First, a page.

Alternative Treatments for Co-Occurring Depression

Depression is very common. Many possible treatments exist, including traditional talk therapy, medication, and alternative holistic therapies. In addition, art-focused therapies have gained popularity recently and have been known to reduce the symptoms of co-occurring SUD and depression. 

Some alternative treatments for co-occurring depression and other mental health disorders include: 

  • One-on-one and group psychotherapy 
  • Psychiatric support 
  • Psychoeducation 
  • Mindfulness and other holistic therapies 

According to the Journal of Addictions Nursing, “Data from the Centers for Disease Control and Prevention indicate the use of [complementary and alternative medicine] CAM has rapidly increased over time, with a recent estimate that 40% of adults use some form of CAM.” Complementary medicine is a growing field because it works. Many people benefit from spending a few hours a week practicing healthy coping skills to manage co-occurring depression.

How Does West Coast Recovery Centers Treat Depression?

The experts at West Coast Recovery Centers treat clinical depression using whatever means are necessary while considering clients’ preferences and desires. Treatment programs use peer engagement and other positive social supports to help clients find alternatives to prescription medication during treatment for SUD and co-occurring depression. The clinician team allows clients to take control of their treatment and direct how they approach managing depressive symptoms.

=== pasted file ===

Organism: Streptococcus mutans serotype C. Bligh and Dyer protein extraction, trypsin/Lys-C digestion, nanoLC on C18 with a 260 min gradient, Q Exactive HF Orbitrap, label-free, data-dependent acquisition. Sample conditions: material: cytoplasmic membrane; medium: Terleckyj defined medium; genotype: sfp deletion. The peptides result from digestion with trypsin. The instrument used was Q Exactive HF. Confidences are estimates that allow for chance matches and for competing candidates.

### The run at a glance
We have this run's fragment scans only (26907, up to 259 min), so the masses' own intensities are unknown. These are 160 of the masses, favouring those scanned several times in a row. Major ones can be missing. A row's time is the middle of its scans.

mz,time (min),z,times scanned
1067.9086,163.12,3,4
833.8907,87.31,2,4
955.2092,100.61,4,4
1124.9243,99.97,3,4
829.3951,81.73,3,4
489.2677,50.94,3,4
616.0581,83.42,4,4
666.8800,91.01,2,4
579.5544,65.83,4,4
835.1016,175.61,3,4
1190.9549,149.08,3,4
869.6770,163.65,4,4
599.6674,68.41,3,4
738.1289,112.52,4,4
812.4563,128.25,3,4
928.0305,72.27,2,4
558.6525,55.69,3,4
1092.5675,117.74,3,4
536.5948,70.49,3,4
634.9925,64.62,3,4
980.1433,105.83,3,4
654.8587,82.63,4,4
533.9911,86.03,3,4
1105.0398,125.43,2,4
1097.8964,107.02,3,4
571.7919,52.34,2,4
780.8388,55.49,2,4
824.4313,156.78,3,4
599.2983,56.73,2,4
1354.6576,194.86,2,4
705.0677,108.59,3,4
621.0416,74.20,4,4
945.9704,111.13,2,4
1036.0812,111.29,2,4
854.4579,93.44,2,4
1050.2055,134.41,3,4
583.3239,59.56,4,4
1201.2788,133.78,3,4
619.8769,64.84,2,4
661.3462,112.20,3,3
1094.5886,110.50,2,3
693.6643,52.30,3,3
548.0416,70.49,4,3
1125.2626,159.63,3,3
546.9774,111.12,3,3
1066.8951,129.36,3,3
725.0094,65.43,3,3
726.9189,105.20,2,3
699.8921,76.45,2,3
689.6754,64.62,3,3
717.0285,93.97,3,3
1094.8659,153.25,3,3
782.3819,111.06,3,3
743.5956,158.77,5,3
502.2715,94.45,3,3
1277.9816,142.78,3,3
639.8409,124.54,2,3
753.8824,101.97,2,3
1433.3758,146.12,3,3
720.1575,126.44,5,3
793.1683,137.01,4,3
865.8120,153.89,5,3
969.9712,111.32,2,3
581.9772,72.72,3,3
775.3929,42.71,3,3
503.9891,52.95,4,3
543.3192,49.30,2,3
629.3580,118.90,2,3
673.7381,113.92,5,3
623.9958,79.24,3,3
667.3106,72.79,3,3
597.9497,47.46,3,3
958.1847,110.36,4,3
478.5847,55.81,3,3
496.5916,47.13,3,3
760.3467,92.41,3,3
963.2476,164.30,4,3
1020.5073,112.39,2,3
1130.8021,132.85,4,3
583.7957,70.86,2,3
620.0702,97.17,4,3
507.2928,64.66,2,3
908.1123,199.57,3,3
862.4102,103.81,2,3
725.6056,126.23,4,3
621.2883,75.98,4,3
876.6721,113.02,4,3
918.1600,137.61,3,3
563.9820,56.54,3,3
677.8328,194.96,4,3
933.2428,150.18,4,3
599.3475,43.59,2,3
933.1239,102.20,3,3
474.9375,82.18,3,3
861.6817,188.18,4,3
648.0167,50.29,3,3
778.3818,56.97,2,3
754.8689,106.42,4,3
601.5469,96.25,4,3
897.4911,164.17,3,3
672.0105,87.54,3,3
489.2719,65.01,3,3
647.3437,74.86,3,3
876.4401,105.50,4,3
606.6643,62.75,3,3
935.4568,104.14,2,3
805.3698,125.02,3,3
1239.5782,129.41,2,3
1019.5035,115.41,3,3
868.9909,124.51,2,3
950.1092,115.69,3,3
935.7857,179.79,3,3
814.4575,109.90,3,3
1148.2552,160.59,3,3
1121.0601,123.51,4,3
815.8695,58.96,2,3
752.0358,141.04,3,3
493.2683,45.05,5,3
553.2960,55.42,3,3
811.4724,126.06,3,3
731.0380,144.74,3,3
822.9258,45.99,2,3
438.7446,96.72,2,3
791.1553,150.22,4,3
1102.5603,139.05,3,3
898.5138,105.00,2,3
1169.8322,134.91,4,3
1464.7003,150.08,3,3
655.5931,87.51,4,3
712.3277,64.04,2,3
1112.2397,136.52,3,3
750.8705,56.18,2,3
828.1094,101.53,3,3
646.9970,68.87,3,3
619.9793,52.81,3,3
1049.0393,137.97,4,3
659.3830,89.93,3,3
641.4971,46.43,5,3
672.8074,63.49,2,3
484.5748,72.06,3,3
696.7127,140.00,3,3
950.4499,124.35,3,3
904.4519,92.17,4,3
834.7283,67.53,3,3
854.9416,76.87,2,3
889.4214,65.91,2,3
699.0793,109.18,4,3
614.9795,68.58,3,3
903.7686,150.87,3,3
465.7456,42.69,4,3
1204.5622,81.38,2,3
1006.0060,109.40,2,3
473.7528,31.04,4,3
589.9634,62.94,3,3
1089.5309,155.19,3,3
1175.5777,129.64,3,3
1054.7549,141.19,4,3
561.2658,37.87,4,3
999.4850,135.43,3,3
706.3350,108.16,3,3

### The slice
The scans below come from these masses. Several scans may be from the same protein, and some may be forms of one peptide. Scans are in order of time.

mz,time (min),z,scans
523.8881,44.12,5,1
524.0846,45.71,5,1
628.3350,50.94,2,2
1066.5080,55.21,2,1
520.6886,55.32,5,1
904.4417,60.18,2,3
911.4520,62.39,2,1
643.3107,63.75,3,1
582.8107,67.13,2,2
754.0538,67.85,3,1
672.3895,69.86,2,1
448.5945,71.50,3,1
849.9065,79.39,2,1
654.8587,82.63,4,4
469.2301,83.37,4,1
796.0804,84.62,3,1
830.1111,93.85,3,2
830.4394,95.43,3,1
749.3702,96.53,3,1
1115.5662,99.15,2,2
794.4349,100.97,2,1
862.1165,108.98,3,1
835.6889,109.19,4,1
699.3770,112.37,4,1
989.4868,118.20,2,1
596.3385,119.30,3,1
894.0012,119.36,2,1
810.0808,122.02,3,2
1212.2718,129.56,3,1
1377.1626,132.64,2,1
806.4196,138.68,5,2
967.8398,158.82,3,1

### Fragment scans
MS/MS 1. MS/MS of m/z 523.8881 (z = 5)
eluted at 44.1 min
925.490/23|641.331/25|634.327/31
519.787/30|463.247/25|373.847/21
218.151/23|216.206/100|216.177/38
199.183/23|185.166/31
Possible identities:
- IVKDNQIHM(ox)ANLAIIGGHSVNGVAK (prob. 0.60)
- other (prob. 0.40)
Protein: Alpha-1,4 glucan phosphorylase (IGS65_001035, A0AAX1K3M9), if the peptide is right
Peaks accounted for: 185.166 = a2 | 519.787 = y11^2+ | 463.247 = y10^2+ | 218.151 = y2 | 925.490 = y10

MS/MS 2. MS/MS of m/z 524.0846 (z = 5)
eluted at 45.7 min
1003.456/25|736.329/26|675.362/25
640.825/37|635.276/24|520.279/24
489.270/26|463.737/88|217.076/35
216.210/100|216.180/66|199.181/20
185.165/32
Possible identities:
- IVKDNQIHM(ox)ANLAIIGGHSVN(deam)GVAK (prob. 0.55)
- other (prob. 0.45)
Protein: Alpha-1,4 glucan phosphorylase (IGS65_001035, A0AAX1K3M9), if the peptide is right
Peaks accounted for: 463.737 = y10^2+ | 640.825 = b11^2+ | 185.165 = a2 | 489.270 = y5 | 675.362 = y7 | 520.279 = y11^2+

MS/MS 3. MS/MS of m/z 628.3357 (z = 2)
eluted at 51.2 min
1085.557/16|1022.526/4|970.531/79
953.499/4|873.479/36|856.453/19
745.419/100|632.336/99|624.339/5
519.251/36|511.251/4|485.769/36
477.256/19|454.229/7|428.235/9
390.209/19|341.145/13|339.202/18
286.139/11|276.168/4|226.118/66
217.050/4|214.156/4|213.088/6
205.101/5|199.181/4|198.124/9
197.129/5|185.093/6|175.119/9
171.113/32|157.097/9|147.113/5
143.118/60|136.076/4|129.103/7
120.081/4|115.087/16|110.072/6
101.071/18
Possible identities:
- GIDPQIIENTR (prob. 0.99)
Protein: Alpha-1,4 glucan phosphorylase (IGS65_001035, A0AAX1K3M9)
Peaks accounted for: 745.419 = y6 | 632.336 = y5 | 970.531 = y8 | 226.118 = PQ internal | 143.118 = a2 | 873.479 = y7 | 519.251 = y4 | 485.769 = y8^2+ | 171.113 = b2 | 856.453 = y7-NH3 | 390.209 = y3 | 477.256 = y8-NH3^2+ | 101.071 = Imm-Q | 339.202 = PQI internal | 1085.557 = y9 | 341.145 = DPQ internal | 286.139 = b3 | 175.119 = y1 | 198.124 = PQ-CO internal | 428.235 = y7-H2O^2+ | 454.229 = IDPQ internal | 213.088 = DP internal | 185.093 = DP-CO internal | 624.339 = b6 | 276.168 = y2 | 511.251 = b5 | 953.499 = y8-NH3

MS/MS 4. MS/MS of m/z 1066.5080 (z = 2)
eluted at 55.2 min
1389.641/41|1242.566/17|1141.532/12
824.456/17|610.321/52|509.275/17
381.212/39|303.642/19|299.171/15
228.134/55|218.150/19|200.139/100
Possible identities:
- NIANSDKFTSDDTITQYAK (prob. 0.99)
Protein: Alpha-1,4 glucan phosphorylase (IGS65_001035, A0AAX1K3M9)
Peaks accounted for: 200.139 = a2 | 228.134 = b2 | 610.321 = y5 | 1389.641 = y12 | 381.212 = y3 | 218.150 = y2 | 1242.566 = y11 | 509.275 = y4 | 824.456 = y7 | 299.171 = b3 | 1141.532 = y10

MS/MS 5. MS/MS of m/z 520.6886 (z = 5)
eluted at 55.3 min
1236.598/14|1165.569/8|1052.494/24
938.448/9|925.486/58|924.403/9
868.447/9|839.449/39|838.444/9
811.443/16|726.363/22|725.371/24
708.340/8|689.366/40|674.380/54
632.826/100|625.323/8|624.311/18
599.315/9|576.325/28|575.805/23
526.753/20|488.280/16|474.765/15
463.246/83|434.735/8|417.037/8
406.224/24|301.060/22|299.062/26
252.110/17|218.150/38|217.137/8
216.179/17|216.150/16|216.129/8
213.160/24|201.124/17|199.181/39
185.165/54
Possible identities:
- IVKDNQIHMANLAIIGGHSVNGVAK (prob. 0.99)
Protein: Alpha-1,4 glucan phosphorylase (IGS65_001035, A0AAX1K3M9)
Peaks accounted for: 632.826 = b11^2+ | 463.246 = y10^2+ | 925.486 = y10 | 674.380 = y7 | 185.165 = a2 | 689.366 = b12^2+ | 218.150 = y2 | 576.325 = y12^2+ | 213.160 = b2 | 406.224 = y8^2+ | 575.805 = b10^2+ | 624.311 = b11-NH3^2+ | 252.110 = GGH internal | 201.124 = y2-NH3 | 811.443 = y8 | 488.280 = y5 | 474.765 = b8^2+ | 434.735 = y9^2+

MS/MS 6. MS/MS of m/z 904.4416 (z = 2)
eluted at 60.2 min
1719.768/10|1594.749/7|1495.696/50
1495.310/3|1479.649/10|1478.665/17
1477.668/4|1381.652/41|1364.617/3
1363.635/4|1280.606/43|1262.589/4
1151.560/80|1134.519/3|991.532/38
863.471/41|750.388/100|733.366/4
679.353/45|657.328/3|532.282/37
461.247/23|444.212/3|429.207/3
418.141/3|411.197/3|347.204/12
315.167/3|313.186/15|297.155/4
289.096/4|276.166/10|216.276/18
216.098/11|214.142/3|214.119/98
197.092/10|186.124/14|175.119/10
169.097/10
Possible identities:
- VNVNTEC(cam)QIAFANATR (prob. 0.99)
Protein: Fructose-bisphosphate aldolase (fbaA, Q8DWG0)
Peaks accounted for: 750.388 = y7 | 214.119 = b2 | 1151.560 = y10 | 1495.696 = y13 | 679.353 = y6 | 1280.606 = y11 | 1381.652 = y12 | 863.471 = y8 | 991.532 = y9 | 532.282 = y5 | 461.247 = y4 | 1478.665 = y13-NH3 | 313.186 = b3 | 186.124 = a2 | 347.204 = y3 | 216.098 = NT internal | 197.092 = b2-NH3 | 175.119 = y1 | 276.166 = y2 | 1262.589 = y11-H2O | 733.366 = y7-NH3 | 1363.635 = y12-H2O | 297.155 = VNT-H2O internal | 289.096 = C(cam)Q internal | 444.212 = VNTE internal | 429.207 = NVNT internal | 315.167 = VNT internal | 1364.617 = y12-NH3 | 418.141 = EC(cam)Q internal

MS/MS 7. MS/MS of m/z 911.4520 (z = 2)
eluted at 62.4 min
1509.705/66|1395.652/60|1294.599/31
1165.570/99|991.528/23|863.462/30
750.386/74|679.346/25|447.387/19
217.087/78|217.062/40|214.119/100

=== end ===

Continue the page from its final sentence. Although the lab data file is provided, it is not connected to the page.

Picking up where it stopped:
Successfully Managing Depressive Symptoms

Everyone feels a little sad sometimes. However, when the feeling grows and reaches a point where it interferes with quality of life, changes are necessary to avoid the risk of relapse. Clients manage their symptoms during early recovery by relying on their care team and support system. 

Successfully managing depressive symptoms during early recovery often requires the following:

  • Psychoeducation and information on the links between thoughts, feelings, behaviors, and beliefs 
  • A conscious decision to make healthier life choices by eating healthier, getting quality sleep each night, and staying hydrated
  • The continued support of clinicians and loved ones 

West Coast Recovery Centers ensures all clients have an opportunity to receive treatment for any co-occurring mental health disorders. The care team collaborates with clients to identify and diagnose co-occurring conditions like depression before providing tailored treatment plans. 

Some people may hesitate to get treatment for SUD and co-occurring major depression. Although the symptoms interfere with everyday life and recovery, individuals in treatment may want to avoid relying on medication to help them move forward in their recovery. Depression is one of the most common side effects of SUD and a common mental health issue. Medication is one way to reduce any disruptive side effects and ensure the client continues to make progress in treatment for SUD. However, West Coast Recovery Centers understand not everyone wants to rely on medication to treat disorders like depression. To learn more about our programs and services, call our office today at (760) 492-6509.